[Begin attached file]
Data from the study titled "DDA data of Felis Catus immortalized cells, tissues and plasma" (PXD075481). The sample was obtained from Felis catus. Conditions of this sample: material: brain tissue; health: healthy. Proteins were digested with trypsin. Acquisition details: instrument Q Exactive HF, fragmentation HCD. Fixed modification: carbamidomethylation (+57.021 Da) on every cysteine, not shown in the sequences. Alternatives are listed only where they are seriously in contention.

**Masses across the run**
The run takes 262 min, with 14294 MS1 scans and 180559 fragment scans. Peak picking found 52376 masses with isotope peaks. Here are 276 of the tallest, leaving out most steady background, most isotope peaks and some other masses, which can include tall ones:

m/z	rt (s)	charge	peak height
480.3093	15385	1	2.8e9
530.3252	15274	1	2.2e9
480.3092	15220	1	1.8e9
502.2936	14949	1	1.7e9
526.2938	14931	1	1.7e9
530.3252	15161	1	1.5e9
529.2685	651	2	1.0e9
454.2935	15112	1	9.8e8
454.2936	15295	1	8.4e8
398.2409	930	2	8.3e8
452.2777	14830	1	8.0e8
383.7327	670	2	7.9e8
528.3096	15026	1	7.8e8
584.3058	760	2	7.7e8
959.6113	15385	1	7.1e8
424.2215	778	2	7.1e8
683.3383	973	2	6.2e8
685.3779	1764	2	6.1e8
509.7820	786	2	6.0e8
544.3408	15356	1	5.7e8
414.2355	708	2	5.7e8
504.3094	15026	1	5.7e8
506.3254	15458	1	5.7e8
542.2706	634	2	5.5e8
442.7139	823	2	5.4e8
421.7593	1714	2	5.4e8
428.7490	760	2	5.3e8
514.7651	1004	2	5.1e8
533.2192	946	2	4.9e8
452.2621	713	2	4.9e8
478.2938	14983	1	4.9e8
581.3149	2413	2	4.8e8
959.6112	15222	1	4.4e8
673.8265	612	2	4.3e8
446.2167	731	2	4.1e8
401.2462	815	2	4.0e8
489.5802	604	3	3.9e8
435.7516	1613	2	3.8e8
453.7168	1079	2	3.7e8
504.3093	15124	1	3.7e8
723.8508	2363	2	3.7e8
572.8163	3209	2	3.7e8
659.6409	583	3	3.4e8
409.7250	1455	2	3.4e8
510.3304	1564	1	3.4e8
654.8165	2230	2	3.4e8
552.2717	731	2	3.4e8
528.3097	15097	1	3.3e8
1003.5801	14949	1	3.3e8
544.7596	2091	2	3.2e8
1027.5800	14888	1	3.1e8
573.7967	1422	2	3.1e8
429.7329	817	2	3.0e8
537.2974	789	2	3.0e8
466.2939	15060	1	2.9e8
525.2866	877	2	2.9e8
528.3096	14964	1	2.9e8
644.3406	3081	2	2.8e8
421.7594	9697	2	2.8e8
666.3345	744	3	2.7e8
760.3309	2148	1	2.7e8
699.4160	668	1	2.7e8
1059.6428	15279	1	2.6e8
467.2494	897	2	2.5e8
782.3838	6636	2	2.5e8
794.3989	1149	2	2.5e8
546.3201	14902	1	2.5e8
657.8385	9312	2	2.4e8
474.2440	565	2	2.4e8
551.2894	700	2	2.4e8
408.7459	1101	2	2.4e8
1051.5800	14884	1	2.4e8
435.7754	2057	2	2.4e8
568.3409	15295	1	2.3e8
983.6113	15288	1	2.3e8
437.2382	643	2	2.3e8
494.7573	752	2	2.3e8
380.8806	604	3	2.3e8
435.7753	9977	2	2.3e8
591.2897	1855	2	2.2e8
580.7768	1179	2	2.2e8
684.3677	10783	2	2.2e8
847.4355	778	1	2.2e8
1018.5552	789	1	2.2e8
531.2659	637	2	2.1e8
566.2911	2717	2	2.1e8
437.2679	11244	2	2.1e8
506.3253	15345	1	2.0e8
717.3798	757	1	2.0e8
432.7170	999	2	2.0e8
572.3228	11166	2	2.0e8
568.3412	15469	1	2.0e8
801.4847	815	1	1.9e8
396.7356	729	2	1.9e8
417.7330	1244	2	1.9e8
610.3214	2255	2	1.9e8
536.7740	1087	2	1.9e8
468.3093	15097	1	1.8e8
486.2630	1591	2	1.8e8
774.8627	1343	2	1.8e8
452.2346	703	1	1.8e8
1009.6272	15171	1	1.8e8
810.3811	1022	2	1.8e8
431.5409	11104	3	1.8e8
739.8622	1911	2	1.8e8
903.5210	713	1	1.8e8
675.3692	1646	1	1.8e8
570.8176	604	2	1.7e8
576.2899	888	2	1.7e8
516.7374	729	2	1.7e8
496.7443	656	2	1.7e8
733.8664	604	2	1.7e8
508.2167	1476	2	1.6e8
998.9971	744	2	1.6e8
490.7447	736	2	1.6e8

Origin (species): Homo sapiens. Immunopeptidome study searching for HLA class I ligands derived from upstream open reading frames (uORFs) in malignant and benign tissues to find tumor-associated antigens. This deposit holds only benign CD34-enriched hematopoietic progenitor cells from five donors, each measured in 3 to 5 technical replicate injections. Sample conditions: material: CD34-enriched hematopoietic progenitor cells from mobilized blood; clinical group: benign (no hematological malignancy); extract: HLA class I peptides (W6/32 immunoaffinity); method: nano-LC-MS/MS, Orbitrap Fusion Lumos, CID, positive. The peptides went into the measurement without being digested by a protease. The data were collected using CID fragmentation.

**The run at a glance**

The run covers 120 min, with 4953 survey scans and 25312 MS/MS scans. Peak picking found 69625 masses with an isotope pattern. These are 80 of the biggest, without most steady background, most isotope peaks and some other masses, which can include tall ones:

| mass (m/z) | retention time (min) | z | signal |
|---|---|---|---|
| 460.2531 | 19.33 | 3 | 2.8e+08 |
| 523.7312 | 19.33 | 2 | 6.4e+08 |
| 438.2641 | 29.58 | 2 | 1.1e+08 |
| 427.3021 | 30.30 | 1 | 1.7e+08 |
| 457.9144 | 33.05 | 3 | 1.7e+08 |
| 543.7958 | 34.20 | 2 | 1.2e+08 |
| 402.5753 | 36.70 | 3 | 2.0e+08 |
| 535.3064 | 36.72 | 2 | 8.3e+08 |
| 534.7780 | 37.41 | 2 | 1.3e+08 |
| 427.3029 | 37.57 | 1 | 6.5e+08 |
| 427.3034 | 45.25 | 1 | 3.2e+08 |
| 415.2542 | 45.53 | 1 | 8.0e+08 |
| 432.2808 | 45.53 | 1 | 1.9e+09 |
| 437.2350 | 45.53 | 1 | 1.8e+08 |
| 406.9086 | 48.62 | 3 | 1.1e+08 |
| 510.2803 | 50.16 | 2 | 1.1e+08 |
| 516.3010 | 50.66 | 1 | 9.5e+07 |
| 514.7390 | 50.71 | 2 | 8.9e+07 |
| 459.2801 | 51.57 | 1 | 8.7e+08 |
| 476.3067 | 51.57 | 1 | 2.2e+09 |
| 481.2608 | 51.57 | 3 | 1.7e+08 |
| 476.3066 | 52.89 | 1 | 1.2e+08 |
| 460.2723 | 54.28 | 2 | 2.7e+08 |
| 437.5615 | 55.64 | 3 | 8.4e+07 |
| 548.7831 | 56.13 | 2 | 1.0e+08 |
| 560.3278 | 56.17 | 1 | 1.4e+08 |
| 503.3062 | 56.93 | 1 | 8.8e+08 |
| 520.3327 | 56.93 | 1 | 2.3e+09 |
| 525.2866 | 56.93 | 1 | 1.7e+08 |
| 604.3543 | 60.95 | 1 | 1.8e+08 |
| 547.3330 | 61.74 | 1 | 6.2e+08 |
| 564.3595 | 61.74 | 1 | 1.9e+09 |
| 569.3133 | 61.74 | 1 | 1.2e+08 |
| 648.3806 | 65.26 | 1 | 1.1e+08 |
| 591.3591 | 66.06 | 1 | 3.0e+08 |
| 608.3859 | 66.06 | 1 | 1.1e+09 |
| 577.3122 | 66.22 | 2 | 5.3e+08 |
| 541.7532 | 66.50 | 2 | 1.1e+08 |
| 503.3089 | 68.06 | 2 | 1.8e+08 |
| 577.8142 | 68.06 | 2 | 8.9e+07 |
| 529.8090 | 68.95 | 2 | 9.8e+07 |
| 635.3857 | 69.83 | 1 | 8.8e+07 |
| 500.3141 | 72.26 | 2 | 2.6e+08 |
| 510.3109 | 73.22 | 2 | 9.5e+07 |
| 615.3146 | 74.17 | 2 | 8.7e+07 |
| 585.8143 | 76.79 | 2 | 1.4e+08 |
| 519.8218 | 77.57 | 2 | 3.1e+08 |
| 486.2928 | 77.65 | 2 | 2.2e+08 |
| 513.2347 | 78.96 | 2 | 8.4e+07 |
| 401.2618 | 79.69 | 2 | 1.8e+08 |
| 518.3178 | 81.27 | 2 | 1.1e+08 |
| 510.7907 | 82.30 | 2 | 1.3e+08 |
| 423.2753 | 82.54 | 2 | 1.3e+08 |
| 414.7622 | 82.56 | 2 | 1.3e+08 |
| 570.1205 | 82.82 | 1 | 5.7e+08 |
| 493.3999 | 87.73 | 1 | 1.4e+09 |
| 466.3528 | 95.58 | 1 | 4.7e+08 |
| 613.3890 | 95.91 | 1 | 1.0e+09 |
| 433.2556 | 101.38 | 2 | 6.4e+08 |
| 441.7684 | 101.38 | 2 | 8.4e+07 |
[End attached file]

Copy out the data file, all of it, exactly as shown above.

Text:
Data from the study titled "DDA data of Felis Catus immortalized cells, tissues and plasma" (PXD075481). The sample was obtained from Felis catus. Conditions of this sample: material: brain tissue; health: healthy. Proteins were digested with trypsin. Acquisition details: instrument Q Exactive HF, fragmentation HCD. Fixed modification: carbamidomethylation (+57.021 Da) on every cysteine, not shown in the sequences. Alternatives are listed only where they are seriously in contention.

**Masses across the run**
The run takes 262 min, with 14294 MS1 scans and 180559 fragment scans. Peak picking found 52376 masses with isotope peaks. Here are 276 of the tallest, leaving out most steady background, most isotope peaks and some other masses, which can include tall ones:

m/z	rt (s)	charge	peak height
480.3093	15385	1	2.8e9
530.3252	15274	1	2.2e9
480.3092	15220	1	1.8e9
502.2936	14949	1	1.7e9
526.2938	14931	1	1.7e9
530.3252	15161	1	1.5e9
529.2685	651	2	1.0e9
454.2935	15112	1	9.8e8
454.2936	15295	1	8.4e8
398.2409	930	2	8.3e8
452.2777	14830	1	8.0e8
383.7327	670	2	7.9e8
528.3096	15026	1	7.8e8
584.3058	760	2	7.7e8
959.6113	15385	1	7.1e8
424.2215	778	2	7.1e8
683.3383	973	2	6.2e8
685.3779	1764	2	6.1e8
509.7820	786	2	6.0e8
544.3408	15356	1	5.7e8
414.2355	708	2	5.7e8
504.3094	15026	1	5.7e8
506.3254	15458	1	5.7e8
542.2706	634	2	5.5e8
442.7139	823	2	5.4e8
421.7593	1714	2	5.4e8
428.7490	760	2	5.3e8
514.7651	1004	2	5.1e8
533.2192	946	2	4.9e8
452.2621	713	2	4.9e8
478.2938	14983	1	4.9e8
581.3149	2413	2	4.8e8
959.6112	15222	1	4.4e8
673.8265	612	2	4.3e8
446.2167	731	2	4.1e8
401.2462	815	2	4.0e8
489.5802	604	3	3.9e8
435.7516	1613	2	3.8e8
453.7168	1079	2	3.7e8
504.3093	15124	1	3.7e8
723.8508	2363	2	3.7e8
572.8163	3209	2	3.7e8
659.6409	583	3	3.4e8
409.7250	1455	2	3.4e8
510.3304	1564	1	3.4e8
654.8165	2230	2	3.4e8
552.2717	731	2	3.4e8
528.3097	15097	1	3.3e8
1003.5801	14949	1	3.3e8
544.7596	2091	2	3.2e8
1027.5800	14888	1	3.1e8
573.7967	1422	2	3.1e8
429.7329	817	2	3.0e8
537.2974	789	2	3.0e8
466.2939	15060	1	2.9e8
525.2866	877	2	2.9e8
528.3096	14964	1	2.9e8
644.3406	3081	2	2.8e8
421.7594	9697	2	2.8e8
666.3345	744	3	2.7e8
760.3309	2148	1	2.7e8
699.4160	668	1	2.7e8
1059.6428	15279	1	2.6e8
467.2494	897	2	2.5e8
782.3838	6636	2	2.5e8
794.3989	1149	2	2.5e8
546.3201	14902	1	2.5e8
657.8385	9312	2	2.4e8
474.2440	565	2	2.4e8
551.2894	700	2	2.4e8
408.7459	1101	2	2.4e8
1051.5800	14884	1	2.4e8
435.7754	2057	2	2.4e8
568.3409	15295	1	2.3e8
983.6113	15288	1	2.3e8
437.2382	643	2	2.3e8
494.7573	752	2	2.3e8
380.8806	604	3	2.3e8
435.7753	9977	2	2.3e8
591.2897	1855	2	2.2e8
580.7768	1179	2	2.2e8
684.3677	10783	2	2.2e8
847.4355	778	1	2.2e8
1018.5552	789	1	2.2e8
531.2659	637	2	2.1e8
566.2911	2717	2	2.1e8
437.2679	11244	2	2.1e8
506.3253	15345	1	2.0e8
717.3798	757	1	2.0e8
432.7170	999	2	2.0e8
572.3228	11166	2	2.0e8
568.3412	15469	1	2.0e8
801.4847	815	1	1.9e8
396.7356	729	2	1.9e8
417.7330	1244	2	1.9e8
610.3214	2255	2	1.9e8
536.7740	1087	2	1.9e8
468.3093	15097	1	1.8e8
486.2630	1591	2	1.8e8
774.8627	1343	2	1.8e8
452.2346	703	1	1.8e8
1009.6272	15171	1	1.8e8
810.3811	1022	2	1.8e8
431.5409	11104	3	1.8e8
739.8622	1911	2	1.8e8
903.5210	713	1	1.8e8
675.3692	1646	1	1.8e8
570.8176	604	2	1.7e8
576.2899	888	2	1.7e8
516.7374	729	2	1.7e8
496.7443	656	2	1.7e8
733.8664	604	2	1.7e8
508.2167	1476	2	1.6e8
998.9971	744	2	1.6e8
490.7447	736	2	1.6e8

Origin (species): Homo sapiens. Immunopeptidome study searching for HLA class I ligands derived from upstream open reading frames (uORFs) in malignant and benign tissues to find tumor-associated antigens. This deposit holds only benign CD34-enriched hematopoietic progenitor cells from five donors, each measured in 3 to 5 technical replicate injections. Sample conditions: material: CD34-enriched hematopoietic progenitor cells from mobilized blood; clinical group: benign (no hematological malignancy); extract: HLA class I peptides (W6/32 immunoaffinity); method: nano-LC-MS/MS, Orbitrap Fusion Lumos, CID, positive. The peptides went into the measurement without being digested by a protease. The data were collected using CID fragmentation.

**The run at a glance**

The run covers 120 min, with 4953 survey scans and 25312 MS/MS scans. Peak picking found 69625 masses with an isotope pattern. These are 80 of the biggest, without most steady background, most isotope peaks and some other masses, which can include tall ones:

| mass (m/z) | retention time (min) | z | signal |
|---|---|---|---|
| 460.2531 | 19.33 | 3 | 2.8e+08 |
| 523.7312 | 19.33 | 2 | 6.4e+08 |
| 438.2641 | 29.58 | 2 | 1.1e+08 |
| 427.3021 | 30.30 | 1 | 1.7e+08 |
| 457.9144 | 33.05 | 3 | 1.7e+08 |
| 543.7958 | 34.20 | 2 | 1.2e+08 |
| 402.5753 | 36.70 | 3 | 2.0e+08 |
| 535.3064 | 36.72 | 2 | 8.3e+08 |
| 534.7780 | 37.41 | 2 | 1.3e+08 |
| 427.3029 | 37.57 | 1 | 6.5e+08 |
| 427.3034 | 45.25 | 1 | 3.2e+08 |
| 415.2542 | 45.53 | 1 | 8.0e+08 |
| 432.2808 | 45.53 | 1 | 1.9e+09 |
| 437.2350 | 45.53 | 1 | 1.8e+08 |
| 406.9086 | 48.62 | 3 | 1.1e+08 |
| 510.2803 | 50.16 | 2 | 1.1e+08 |
| 516.3010 | 50.66 | 1 | 9.5e+07 |
| 514.7390 | 50.71 | 2 | 8.9e+07 |
| 459.2801 | 51.57 | 1 | 8.7e+08 |
| 476.3067 | 51.57 | 1 | 2.2e+09 |
| 481.2608 | 51.57 | 3 | 1.7e+08 |
| 476.3066 | 52.89 | 1 | 1.2e+08 |
| 460.2723 | 54.28 | 2 | 2.7e+08 |
| 437.5615 | 55.64 | 3 | 8.4e+07 |
| 548.7831 | 56.13 | 2 | 1.0e+08 |
| 560.3278 | 56.17 | 1 | 1.4e+08 |
| 503.3062 | 56.93 | 1 | 8.8e+08 |
| 520.3327 | 56.93 | 1 | 2.3e+09 |
| 525.2866 | 56.93 | 1 | 1.7e+08 |
| 604.3543 | 60.95 | 1 | 1.8e+08 |
| 547.3330 | 61.74 | 1 | 6.2e+08 |
| 564.3595 | 61.74 | 1 | 1.9e+09 |
| 569.3133 | 61.74 | 1 | 1.2e+08 |
| 648.3806 | 65.26 | 1 | 1.1e+08 |
| 591.3591 | 66.06 | 1 | 3.0e+08 |
| 608.3859 | 66.06 | 1 | 1.1e+09 |
| 577.3122 | 66.22 | 2 | 5.3e+08 |
| 541.7532 | 66.50 | 2 | 1.1e+08 |
| 503.3089 | 68.06 | 2 | 1.8e+08 |
| 577.8142 | 68.06 | 2 | 8.9e+07 |
| 529.8090 | 68.95 | 2 | 9.8e+07 |
| 635.3857 | 69.83 | 1 | 8.8e+07 |
| 500.3141 | 72.26 | 2 | 2.6e+08 |
| 510.3109 | 73.22 | 2 | 9.5e+07 |
| 615.3146 | 74.17 | 2 | 8.7e+07 |
| 585.8143 | 76.79 | 2 | 1.4e+08 |
| 519.8218 | 77.57 | 2 | 3.1e+08 |
| 486.2928 | 77.65 | 2 | 2.2e+08 |
| 513.2347 | 78.96 | 2 | 8.4e+07 |
| 401.2618 | 79.69 | 2 | 1.8e+08 |
| 518.3178 | 81.27 | 2 | 1.1e+08 |
| 510.7907 | 82.30 | 2 | 1.3e+08 |
| 423.2753 | 82.54 | 2 | 1.3e+08 |
| 414.7622 | 82.56 | 2 | 1.3e+08 |
| 570.1205 | 82.82 | 1 | 5.7e+08 |
| 493.3999 | 87.73 | 1 | 1.4e+09 |
| 466.3528 | 95.58 | 1 | 4.7e+08 |
| 613.3890 | 95.91 | 1 | 1.0e+09 |
| 433.2556 | 101.38 | 2 | 6.4e+08 |
| 441.7684 | 101.38 | 2 | 8.4e+07 |